The Apollo Neuro is a wearable device for stress relief. The brand claims that their product improves sleep, focus, heart rate variability (HRV), physical recovery, and sense of calmness.
In this article we’ll review the health claims made by Apollo Neuro based on published medical research to determine if we recommend the product. We’ll also highlight some stress-reducing alternatives (both lifestyle and supplemental) which consumers may want to consider over this device.
Medical Research Review
Apollo’s website claims that their product was “Born in the Lab,” but at the time we published this article the brand had shared no medical research proving their product to be effective for any of the stated health claims.
Since then, Apollo Neuro has added a Studies Roundup page on their website highlighting ongoing and completed research on their device.
The majority of these studies are ongoing and the full data set is not yet accessible. We would caution consumers to be wary of claims of efficacy based on "preliminary results" given the information asymmetry: the brand has access to these results but consumers don't. Until the full study is published and researchers can analyze the study methodology and full data set, we do not believe early results are particularly valuable (though we do believe it's a good sign that the company is engaged in a number of legitimate research trials).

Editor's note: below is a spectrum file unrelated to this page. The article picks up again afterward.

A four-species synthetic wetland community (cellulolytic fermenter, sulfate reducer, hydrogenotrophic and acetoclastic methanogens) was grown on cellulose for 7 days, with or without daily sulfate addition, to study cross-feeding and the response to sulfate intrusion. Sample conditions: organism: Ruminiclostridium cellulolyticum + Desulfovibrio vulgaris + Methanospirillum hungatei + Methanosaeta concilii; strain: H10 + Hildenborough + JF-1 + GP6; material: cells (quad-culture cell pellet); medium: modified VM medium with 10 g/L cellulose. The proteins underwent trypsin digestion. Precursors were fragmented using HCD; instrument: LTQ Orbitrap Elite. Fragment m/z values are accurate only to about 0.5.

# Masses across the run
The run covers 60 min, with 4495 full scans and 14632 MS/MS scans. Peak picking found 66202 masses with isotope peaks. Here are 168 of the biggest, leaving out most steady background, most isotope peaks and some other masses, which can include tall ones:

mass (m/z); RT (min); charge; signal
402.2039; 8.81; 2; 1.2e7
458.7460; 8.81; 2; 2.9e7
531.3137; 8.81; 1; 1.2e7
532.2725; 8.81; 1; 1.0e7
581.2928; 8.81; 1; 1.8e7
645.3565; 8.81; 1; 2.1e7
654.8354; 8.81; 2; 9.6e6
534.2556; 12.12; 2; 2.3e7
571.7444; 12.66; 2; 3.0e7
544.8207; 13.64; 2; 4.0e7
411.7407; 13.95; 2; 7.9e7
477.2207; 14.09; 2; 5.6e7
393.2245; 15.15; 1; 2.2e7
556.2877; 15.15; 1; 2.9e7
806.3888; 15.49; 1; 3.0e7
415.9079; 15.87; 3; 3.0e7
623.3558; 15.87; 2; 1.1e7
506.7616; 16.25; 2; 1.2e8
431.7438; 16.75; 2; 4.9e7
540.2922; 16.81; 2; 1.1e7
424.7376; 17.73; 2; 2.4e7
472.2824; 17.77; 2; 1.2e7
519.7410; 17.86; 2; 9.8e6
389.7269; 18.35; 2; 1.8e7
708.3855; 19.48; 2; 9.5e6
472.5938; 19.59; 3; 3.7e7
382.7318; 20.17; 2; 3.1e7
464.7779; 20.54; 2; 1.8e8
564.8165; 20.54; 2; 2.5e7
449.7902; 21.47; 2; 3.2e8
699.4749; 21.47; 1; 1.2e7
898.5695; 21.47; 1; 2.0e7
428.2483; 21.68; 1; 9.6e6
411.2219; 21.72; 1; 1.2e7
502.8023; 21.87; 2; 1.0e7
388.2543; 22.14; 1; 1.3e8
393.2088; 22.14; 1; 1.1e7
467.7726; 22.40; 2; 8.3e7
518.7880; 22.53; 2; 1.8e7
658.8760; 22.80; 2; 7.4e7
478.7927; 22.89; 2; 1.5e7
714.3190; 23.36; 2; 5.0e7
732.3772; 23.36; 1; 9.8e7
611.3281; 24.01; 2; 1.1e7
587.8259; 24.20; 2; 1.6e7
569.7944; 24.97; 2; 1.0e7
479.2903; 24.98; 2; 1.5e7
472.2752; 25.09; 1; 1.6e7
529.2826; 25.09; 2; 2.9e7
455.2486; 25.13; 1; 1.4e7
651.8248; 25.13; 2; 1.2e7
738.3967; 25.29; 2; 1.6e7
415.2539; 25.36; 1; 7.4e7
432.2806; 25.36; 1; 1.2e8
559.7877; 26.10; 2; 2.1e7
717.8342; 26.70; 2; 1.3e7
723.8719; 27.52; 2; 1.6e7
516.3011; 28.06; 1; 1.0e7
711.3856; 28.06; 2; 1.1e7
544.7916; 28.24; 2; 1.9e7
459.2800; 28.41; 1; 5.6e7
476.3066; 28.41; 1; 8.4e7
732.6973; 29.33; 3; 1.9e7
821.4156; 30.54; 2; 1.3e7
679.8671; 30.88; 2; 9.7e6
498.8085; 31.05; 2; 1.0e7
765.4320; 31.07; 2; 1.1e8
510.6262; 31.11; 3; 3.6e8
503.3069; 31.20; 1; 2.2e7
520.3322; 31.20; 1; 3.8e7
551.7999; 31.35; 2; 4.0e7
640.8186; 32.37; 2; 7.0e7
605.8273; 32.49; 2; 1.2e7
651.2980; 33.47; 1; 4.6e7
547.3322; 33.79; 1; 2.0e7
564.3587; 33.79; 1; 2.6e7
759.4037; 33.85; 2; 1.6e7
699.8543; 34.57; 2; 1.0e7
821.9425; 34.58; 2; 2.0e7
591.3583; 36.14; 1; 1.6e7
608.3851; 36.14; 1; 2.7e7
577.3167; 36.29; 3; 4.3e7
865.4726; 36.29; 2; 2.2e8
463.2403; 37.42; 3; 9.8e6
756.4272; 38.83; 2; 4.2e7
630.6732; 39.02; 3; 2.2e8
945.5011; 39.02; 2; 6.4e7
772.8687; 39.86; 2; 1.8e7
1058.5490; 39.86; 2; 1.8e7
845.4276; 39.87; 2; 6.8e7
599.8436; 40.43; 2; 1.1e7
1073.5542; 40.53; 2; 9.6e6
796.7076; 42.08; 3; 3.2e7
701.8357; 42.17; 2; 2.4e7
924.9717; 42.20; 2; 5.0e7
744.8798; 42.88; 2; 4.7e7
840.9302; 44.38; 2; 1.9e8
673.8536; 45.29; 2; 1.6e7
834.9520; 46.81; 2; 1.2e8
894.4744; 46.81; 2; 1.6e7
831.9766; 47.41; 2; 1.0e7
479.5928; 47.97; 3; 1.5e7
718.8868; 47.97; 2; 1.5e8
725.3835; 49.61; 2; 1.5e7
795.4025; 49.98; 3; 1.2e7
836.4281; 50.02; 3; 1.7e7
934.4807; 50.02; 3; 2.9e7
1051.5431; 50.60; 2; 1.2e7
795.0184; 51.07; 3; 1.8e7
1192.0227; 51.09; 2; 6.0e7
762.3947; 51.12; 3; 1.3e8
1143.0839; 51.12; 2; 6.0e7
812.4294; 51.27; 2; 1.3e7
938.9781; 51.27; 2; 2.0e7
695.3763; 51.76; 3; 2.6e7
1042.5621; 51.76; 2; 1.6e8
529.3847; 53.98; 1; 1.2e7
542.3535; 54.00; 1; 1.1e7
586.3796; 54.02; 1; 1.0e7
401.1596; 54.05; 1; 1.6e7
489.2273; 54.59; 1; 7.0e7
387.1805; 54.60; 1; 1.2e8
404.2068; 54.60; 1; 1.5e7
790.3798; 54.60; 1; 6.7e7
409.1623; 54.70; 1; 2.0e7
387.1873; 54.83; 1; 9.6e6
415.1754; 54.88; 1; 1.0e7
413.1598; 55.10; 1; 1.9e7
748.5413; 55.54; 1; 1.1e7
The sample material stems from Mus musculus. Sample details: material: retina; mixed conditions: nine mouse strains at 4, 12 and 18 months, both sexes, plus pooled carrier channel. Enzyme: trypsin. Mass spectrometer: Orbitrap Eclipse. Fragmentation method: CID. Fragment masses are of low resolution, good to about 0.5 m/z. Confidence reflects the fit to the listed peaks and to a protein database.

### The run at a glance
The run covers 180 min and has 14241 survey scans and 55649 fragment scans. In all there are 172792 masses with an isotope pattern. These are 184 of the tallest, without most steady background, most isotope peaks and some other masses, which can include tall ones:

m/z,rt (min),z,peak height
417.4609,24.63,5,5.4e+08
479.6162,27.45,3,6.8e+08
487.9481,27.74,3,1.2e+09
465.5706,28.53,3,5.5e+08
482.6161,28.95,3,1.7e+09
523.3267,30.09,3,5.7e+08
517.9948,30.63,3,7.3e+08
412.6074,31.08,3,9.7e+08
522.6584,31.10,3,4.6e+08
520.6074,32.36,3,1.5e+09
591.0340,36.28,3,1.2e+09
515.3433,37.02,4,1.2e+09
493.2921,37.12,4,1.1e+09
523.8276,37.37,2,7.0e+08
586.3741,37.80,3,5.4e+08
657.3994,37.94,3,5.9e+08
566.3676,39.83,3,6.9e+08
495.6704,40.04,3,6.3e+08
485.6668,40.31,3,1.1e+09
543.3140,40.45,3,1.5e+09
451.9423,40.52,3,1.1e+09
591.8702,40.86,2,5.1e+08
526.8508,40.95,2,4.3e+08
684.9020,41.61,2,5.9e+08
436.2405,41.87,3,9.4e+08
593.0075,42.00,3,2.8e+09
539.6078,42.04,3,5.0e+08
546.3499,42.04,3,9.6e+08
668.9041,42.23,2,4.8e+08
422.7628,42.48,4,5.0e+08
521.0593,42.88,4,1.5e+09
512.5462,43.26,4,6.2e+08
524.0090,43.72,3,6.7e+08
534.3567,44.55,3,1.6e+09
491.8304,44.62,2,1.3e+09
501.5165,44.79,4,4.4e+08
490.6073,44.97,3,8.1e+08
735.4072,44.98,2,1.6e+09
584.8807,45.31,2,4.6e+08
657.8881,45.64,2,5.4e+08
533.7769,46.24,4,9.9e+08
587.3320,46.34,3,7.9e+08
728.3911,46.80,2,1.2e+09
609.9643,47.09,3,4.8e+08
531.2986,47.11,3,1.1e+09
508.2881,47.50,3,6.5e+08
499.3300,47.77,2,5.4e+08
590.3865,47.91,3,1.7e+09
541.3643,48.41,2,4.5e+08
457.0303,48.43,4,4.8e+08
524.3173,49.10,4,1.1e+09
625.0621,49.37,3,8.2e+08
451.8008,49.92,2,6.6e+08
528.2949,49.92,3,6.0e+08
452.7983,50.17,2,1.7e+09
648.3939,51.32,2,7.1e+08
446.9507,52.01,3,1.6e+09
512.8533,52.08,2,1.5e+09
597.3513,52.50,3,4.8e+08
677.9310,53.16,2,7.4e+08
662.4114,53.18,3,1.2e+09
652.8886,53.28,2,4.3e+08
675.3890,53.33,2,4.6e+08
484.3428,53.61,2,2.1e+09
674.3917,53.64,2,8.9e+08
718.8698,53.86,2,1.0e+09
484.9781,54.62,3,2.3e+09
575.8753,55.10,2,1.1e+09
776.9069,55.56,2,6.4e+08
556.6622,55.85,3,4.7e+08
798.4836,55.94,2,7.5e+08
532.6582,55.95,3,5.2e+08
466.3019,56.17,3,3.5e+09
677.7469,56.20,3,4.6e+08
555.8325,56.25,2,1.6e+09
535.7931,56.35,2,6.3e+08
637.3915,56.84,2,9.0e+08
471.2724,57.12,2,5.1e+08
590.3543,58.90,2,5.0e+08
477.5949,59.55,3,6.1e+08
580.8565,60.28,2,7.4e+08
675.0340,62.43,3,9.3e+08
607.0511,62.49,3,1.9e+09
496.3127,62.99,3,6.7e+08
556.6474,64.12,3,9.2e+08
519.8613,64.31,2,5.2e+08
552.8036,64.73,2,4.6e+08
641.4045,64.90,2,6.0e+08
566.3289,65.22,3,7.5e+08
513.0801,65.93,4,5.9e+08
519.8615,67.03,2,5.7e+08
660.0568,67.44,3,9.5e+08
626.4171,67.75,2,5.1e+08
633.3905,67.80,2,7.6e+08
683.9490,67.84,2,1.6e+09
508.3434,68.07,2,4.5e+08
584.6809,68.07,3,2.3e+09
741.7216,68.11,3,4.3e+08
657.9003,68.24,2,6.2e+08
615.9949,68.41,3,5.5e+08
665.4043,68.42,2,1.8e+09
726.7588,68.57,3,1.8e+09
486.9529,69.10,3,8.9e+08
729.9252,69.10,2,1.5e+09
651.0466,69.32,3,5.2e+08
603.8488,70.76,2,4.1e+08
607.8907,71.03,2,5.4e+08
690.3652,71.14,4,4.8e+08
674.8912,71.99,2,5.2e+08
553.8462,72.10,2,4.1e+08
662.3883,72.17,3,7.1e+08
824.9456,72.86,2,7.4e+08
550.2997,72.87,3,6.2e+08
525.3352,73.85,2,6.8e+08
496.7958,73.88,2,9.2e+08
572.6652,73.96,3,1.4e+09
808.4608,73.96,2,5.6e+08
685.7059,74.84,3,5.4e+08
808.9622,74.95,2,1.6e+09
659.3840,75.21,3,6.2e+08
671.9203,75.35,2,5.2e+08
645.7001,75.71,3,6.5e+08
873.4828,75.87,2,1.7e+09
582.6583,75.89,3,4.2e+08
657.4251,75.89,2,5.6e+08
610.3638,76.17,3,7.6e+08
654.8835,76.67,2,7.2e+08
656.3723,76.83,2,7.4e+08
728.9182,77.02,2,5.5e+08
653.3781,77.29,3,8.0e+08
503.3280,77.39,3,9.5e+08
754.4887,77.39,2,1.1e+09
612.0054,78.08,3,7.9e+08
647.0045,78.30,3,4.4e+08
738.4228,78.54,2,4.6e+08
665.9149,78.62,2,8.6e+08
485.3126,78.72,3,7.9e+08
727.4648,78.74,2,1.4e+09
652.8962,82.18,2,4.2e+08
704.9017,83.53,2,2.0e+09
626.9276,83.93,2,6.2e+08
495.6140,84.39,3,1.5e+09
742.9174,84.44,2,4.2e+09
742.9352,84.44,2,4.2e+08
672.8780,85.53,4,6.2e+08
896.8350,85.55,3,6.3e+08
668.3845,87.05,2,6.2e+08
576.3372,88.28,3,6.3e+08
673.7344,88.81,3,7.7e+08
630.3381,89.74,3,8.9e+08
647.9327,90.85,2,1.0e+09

One clinical trial on the Apollo Neuro has completed, and was published in the reputable Biological Psychiatry journal. The trial found that both experienced and inexperienced meditators achieved deeper meditation states after using the Apollo Neuro device regularly. This suggests that the device may be effective for inducing relaxation and stress relief, but more data is needed in our opinion to state so conclusively.
It's worth noting that the clinical trials that Apollo Neuro is funding are more legitimate than the majority of "clinical trials" funded by medical device companies we've reviewed on Illuminate Health, in that they're conducted by research institutions and are aiming to be published in peer-reviewed medical journals.